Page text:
In the early 80's, keyboards on 'lower-end' computers left many users wanting improvement. The TI-99/4A did not have the worst keyboard out there, but there was still room for improvement. One company of the era took up the challenge, but I'm sorry to say, it missed the mark a little...
Image of Rave keyboard 'liberated' from: << this Mainbyte article >>.
The Rave keyboard was an improvement of sorts, but the technology of the time was larger, requiring that the user remove the TI's keyboard. The connector on the Rave keyboard also stuck up like a sore thumb, and in my opinion, ruined the TI's sleek looking appearance.
A few years back, one of the TI-Gods known as "Tursi" designed a neat little keyboard adapter that was small enough to fit inside the TI... with the keyboard! If that's not enough, you even have the flexibility of mounting your connector anywhere you want. If you would like to read more about this device on Tursi's website, go
<< HERE >>.
Here are some closeup views of the device I'm using in my TI-99/4A...
(CLICK ON IMAGES TO RADICALLY ENLARGE VIEW)
After you install the device, your TI will pretty much look the same, with the exception of the connector. I mounted mine on the left-hand side near the rear of the computer as seen in this photo below.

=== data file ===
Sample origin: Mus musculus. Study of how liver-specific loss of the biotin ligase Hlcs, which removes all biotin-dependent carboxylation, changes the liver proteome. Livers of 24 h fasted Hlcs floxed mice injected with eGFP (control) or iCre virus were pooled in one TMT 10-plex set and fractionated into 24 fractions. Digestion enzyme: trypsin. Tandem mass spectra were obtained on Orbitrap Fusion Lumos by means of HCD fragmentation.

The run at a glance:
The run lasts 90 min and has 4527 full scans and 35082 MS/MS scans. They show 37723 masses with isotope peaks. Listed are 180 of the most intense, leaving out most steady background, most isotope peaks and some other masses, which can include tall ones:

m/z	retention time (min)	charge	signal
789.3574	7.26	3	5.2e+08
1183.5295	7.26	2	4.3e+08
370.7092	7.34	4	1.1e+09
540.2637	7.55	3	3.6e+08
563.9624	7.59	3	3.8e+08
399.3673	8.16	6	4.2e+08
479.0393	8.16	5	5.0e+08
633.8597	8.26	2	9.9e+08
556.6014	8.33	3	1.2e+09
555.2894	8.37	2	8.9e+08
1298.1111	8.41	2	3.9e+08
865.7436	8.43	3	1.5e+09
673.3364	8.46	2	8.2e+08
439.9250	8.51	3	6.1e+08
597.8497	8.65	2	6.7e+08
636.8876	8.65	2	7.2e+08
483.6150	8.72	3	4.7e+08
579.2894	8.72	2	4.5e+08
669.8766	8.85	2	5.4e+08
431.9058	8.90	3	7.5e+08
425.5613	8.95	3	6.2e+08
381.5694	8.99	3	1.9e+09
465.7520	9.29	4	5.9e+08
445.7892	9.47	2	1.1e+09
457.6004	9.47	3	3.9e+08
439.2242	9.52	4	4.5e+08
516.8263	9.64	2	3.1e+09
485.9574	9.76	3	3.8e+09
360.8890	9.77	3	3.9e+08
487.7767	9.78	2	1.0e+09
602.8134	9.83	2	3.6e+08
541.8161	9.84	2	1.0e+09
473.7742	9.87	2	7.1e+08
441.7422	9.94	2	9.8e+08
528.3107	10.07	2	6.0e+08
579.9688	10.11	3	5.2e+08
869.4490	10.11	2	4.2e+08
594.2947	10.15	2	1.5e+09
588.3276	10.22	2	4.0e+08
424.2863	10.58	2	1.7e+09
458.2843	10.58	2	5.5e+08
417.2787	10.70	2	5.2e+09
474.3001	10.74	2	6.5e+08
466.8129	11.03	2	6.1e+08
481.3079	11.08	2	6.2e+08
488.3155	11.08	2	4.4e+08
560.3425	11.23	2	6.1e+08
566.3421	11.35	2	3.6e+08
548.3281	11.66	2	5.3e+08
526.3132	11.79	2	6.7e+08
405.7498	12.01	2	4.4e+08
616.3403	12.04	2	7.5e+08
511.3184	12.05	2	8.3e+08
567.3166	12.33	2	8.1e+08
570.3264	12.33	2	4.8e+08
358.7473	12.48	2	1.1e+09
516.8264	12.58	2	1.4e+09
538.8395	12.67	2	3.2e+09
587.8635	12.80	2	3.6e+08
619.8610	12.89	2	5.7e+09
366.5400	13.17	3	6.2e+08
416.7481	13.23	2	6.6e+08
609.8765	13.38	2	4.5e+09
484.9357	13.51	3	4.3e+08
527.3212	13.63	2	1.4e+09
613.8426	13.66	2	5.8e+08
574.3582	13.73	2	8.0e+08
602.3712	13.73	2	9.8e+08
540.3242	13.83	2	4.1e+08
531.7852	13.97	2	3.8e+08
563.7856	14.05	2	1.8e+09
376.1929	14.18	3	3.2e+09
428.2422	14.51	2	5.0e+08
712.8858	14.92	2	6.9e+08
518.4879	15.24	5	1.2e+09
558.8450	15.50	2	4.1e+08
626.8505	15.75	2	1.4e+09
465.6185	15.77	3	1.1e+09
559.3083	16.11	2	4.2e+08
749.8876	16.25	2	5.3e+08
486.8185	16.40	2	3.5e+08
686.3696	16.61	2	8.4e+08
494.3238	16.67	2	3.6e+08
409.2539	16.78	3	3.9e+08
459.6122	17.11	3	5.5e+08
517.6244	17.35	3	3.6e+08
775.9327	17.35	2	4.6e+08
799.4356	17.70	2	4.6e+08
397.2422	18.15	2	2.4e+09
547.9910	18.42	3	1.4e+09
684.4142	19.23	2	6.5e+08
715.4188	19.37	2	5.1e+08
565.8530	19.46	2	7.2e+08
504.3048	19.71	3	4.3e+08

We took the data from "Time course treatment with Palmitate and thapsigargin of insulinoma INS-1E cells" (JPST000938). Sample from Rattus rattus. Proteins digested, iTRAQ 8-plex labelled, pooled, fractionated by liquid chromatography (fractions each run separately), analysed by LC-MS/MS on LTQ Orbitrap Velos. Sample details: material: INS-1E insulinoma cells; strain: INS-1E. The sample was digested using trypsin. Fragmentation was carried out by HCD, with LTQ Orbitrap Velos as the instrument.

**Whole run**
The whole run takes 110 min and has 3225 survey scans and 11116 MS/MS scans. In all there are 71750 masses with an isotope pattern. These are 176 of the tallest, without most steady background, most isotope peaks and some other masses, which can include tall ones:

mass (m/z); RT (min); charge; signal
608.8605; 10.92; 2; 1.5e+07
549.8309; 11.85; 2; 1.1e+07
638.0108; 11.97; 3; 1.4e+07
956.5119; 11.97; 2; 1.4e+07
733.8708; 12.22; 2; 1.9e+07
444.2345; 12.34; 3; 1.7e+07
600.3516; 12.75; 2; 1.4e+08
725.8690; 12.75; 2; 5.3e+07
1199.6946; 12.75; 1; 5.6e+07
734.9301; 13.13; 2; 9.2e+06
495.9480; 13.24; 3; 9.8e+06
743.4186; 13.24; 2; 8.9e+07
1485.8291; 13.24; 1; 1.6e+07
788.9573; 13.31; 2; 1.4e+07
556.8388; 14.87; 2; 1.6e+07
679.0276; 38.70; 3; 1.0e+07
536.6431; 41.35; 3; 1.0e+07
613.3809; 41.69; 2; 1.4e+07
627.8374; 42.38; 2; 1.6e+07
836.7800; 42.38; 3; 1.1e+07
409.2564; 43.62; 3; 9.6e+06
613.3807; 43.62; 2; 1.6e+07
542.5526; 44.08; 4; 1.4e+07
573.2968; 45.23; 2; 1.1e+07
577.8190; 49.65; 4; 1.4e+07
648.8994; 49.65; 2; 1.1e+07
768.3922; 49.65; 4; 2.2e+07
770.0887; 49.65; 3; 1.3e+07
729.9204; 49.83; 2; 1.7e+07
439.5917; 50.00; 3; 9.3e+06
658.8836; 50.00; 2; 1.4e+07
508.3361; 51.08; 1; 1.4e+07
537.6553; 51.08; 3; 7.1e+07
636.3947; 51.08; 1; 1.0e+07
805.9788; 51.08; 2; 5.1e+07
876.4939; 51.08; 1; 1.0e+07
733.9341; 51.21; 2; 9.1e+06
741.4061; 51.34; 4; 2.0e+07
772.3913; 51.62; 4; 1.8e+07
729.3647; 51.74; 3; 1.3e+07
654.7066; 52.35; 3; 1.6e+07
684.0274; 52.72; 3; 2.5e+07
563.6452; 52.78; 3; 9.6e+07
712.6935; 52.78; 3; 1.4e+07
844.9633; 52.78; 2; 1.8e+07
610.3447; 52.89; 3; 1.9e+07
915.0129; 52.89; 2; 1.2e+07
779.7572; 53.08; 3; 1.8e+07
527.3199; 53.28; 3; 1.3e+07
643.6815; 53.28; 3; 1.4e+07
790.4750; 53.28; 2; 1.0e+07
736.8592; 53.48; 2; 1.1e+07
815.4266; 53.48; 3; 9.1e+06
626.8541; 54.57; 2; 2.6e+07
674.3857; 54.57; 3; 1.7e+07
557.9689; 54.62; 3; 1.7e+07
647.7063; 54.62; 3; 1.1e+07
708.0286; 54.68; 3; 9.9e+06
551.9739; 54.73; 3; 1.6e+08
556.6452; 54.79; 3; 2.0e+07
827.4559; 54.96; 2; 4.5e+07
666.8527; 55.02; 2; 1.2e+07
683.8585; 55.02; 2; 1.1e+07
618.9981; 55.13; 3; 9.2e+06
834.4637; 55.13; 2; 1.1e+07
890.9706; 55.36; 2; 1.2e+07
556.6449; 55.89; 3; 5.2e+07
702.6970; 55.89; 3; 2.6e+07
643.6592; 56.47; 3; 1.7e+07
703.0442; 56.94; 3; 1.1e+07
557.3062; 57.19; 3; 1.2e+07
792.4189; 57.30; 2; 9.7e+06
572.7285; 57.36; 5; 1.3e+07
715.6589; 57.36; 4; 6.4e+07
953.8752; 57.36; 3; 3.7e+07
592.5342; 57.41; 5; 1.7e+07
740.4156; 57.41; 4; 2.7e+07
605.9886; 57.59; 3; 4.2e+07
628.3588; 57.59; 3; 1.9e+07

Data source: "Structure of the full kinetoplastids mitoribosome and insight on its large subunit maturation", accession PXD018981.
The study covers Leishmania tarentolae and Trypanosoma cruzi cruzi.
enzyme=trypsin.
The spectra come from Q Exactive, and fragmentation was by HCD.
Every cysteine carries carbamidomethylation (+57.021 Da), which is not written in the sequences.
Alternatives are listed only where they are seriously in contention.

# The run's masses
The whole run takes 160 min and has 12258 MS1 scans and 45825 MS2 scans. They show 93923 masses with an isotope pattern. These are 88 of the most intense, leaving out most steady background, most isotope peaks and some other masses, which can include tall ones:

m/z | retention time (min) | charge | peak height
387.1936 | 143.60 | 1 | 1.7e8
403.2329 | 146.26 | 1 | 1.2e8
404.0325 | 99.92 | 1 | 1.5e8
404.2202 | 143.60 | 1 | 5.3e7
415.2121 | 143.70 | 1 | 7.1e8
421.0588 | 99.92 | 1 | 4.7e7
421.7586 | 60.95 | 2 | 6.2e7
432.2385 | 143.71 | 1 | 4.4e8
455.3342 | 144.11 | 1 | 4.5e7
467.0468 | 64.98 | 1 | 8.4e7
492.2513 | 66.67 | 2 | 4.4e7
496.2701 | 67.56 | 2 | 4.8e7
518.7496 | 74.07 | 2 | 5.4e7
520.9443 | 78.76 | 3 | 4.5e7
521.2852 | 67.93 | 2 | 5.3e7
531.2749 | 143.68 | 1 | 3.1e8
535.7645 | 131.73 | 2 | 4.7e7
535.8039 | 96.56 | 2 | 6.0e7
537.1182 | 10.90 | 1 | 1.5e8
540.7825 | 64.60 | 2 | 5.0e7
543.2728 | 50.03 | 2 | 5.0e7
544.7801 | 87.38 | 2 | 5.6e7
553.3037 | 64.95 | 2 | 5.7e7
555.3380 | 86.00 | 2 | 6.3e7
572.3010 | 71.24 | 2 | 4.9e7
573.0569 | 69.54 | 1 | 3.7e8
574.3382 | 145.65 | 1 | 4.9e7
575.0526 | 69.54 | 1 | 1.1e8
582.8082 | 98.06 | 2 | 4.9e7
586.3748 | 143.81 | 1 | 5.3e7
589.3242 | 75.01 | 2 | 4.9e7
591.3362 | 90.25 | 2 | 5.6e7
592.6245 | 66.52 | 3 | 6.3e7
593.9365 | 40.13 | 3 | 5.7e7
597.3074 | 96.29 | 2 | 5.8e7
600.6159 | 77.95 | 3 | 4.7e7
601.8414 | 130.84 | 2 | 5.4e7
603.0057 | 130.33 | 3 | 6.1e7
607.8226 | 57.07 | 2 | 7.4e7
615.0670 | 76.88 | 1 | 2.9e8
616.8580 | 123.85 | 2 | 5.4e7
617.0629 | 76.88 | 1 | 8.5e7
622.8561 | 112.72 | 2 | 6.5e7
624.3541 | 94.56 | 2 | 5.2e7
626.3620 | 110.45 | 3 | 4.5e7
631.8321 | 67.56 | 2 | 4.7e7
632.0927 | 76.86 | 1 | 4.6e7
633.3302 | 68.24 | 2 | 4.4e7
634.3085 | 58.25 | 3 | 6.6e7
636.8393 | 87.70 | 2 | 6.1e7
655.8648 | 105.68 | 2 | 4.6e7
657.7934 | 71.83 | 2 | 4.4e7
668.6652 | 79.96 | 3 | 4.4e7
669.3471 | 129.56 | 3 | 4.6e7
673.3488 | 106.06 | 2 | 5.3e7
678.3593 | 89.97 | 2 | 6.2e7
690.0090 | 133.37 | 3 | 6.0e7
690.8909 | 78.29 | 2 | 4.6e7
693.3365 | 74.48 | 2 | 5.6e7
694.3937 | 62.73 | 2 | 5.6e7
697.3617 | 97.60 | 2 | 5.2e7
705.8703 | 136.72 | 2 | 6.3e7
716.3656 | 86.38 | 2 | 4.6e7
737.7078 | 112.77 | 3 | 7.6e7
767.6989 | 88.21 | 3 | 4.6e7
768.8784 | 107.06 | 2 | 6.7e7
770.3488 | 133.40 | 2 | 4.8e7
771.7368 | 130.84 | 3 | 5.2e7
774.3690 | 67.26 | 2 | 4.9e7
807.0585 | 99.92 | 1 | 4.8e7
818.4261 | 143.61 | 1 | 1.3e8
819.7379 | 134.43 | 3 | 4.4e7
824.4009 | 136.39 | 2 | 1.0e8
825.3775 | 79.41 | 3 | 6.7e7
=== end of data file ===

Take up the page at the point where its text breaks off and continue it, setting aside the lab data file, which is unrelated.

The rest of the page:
If you want to see all the photos of this project, go to my gallery entry << HERE >>
I've made up a couple of PS/2 keyboard overlays, available for download in the attachment below. These two photos will give you an idea of what they look like in use.
First version (single row)
Second version (three row)
This turned out to be one of the nicest upgrades ever, which was a little unexpected, but after I started using it, it all made sense. You see, the TI console is not the easiest to move around or into a good position, with the 'fire hose', monitor cable and power cables ALL hanging off the unit. The PS/2 keyboard uses one little cable and can easily be moved around, and after all these years, most of us are used to PC keyboards.
This is an upgrade/modification that I recommend to anyone who is not a purist that requires a stock system. After all these decades, the TI is still evolving and improving.